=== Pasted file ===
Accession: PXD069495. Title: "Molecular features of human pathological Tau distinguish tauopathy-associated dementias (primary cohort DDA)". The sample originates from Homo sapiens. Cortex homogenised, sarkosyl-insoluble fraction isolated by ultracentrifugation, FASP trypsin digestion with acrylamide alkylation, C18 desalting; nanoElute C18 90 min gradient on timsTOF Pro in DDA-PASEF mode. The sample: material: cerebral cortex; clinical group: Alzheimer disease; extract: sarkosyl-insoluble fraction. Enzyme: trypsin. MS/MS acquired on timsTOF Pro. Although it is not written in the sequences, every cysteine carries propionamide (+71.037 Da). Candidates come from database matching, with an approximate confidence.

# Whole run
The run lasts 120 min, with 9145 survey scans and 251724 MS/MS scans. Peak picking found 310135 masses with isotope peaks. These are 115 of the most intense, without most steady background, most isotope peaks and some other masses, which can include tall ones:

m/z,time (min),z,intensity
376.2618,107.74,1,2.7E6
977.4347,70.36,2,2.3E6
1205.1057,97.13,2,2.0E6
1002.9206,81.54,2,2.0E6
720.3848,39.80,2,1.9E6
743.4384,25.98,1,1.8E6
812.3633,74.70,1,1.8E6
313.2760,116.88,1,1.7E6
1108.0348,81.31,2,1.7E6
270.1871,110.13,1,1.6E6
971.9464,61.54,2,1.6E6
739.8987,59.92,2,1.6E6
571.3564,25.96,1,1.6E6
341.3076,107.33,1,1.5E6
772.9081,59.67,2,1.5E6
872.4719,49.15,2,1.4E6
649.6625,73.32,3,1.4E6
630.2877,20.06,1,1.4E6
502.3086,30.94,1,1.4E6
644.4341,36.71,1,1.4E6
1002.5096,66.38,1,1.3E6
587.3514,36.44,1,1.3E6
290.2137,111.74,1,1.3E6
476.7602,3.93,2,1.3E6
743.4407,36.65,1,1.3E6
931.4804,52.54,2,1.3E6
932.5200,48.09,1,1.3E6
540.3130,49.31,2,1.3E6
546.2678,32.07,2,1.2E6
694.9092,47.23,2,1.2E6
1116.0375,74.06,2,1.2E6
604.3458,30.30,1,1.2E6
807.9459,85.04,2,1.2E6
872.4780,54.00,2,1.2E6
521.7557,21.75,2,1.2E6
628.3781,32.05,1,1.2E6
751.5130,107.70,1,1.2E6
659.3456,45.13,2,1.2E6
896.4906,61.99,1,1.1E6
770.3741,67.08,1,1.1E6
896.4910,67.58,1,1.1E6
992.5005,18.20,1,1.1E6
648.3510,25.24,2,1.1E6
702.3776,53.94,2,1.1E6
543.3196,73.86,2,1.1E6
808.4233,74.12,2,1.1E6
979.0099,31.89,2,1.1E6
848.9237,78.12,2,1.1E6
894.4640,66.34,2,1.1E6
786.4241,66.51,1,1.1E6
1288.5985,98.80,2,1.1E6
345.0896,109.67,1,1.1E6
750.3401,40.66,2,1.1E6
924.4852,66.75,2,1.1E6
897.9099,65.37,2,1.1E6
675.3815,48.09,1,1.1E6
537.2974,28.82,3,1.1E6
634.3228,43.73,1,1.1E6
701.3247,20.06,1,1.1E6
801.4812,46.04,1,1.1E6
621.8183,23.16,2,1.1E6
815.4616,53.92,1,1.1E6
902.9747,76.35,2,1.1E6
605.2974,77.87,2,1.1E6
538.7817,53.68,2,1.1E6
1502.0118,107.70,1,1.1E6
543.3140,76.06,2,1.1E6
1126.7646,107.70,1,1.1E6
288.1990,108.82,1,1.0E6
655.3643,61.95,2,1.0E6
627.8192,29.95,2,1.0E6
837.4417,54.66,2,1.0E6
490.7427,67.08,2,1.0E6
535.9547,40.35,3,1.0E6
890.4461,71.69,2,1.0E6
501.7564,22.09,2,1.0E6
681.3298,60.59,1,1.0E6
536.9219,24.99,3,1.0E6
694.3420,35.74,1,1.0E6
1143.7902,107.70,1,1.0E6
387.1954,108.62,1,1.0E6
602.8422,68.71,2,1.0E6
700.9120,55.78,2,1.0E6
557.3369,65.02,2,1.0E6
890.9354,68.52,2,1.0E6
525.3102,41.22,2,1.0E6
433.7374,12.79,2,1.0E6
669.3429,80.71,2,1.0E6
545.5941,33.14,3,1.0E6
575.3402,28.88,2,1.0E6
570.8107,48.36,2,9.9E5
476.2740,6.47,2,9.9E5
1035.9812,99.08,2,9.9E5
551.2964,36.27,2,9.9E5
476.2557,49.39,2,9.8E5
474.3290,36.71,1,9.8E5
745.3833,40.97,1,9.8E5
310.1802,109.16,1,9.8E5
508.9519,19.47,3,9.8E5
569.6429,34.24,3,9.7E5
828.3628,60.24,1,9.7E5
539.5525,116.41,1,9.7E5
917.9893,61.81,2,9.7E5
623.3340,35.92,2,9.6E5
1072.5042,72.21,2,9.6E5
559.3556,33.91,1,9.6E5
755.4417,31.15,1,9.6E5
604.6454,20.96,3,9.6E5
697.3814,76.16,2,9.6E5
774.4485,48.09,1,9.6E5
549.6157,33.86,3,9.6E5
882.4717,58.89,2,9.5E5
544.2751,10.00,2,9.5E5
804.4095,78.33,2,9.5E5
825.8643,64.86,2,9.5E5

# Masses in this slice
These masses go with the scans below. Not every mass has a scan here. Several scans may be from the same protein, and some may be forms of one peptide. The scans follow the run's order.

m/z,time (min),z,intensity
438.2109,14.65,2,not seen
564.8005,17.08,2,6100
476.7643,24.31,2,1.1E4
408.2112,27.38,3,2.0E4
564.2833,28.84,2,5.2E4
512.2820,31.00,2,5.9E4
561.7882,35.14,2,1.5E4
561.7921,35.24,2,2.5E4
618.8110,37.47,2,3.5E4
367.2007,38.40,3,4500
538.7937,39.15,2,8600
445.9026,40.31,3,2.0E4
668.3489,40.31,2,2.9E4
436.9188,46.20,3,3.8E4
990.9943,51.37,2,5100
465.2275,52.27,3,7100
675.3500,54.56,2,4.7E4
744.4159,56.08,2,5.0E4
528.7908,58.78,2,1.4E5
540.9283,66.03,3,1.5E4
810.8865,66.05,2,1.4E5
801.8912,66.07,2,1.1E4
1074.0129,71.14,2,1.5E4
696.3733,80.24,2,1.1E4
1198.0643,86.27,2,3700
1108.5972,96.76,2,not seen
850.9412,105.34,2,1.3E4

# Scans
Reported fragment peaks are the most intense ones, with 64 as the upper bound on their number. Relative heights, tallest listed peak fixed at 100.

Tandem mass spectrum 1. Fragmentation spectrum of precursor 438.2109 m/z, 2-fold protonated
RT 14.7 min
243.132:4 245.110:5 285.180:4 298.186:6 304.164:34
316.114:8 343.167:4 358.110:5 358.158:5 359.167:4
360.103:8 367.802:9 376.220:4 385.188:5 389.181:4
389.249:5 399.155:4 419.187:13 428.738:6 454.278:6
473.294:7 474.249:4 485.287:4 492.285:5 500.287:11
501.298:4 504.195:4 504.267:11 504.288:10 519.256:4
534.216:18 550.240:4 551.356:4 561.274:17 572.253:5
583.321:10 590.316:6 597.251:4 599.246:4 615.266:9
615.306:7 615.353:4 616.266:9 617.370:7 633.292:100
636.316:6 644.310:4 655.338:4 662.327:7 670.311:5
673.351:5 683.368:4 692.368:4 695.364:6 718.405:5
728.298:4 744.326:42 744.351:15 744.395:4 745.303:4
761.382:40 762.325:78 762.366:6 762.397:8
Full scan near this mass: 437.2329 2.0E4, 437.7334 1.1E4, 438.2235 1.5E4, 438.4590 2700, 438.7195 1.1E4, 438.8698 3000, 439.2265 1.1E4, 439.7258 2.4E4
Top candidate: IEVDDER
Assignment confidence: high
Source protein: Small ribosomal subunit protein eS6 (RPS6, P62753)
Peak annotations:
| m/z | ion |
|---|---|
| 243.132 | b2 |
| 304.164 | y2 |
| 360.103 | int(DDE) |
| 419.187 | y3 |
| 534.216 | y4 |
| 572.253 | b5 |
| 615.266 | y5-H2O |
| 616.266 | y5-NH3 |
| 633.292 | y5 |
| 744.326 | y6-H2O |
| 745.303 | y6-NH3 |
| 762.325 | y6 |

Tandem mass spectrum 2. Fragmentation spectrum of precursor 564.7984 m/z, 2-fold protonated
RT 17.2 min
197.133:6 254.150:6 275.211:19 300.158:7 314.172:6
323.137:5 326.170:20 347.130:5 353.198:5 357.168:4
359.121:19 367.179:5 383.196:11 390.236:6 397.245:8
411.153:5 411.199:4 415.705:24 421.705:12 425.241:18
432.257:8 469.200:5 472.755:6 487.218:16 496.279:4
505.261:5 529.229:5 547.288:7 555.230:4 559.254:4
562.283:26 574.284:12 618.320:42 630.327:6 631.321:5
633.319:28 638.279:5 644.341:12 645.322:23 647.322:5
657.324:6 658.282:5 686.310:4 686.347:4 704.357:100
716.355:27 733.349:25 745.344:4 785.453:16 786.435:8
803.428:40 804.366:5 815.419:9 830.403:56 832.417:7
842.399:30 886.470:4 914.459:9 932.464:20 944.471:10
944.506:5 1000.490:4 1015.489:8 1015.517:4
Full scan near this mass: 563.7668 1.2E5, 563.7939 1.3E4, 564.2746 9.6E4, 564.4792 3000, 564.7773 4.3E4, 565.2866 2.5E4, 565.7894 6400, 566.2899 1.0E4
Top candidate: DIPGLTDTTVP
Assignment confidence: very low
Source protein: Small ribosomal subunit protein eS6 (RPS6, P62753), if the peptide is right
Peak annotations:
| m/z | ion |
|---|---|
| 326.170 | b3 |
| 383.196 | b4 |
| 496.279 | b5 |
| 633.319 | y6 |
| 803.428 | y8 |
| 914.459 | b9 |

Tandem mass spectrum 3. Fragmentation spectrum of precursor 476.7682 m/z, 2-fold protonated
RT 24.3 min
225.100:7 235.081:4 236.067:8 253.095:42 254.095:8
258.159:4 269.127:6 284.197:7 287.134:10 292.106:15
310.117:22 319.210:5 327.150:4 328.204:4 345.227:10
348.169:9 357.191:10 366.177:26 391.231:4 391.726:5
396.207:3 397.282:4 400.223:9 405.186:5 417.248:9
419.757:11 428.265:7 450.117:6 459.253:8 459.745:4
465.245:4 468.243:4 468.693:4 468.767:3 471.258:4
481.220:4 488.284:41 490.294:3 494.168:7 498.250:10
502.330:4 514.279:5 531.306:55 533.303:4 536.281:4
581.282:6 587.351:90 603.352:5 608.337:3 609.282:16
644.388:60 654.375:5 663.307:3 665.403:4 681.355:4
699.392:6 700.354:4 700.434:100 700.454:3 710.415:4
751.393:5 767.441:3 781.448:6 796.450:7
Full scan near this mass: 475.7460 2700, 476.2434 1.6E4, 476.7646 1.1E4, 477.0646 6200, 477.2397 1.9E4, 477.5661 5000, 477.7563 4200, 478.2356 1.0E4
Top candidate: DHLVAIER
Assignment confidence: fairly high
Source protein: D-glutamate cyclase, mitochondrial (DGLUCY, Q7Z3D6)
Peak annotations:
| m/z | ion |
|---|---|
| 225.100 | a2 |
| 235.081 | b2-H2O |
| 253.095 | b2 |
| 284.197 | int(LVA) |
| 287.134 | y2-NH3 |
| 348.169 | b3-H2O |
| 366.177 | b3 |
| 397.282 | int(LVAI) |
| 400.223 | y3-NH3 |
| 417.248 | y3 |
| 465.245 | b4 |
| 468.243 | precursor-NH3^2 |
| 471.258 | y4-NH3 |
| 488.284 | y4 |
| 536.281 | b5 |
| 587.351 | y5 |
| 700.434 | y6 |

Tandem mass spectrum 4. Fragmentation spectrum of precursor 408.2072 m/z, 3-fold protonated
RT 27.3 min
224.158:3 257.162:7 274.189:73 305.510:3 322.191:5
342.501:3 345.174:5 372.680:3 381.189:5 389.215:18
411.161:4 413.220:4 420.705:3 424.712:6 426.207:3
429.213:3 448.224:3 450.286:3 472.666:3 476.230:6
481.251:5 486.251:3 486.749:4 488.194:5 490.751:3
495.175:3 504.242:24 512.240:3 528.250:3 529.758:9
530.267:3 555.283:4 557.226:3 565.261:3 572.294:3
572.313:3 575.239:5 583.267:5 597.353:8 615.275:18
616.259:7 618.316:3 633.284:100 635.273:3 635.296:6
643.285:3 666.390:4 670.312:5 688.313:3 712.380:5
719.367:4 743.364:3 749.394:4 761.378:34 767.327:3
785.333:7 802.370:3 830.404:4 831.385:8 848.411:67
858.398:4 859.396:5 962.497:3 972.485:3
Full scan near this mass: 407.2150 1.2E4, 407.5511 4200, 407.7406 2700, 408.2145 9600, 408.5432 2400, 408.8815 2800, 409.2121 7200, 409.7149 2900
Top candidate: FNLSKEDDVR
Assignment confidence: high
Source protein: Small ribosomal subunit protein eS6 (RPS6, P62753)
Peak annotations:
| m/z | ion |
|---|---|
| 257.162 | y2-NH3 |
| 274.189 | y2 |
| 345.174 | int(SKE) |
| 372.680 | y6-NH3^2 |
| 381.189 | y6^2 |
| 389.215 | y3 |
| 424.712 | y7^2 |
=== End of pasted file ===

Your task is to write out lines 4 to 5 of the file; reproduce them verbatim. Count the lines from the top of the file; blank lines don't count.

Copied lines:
m/z,time (min),z,intensity
376.2618,107.74,1,2.7E6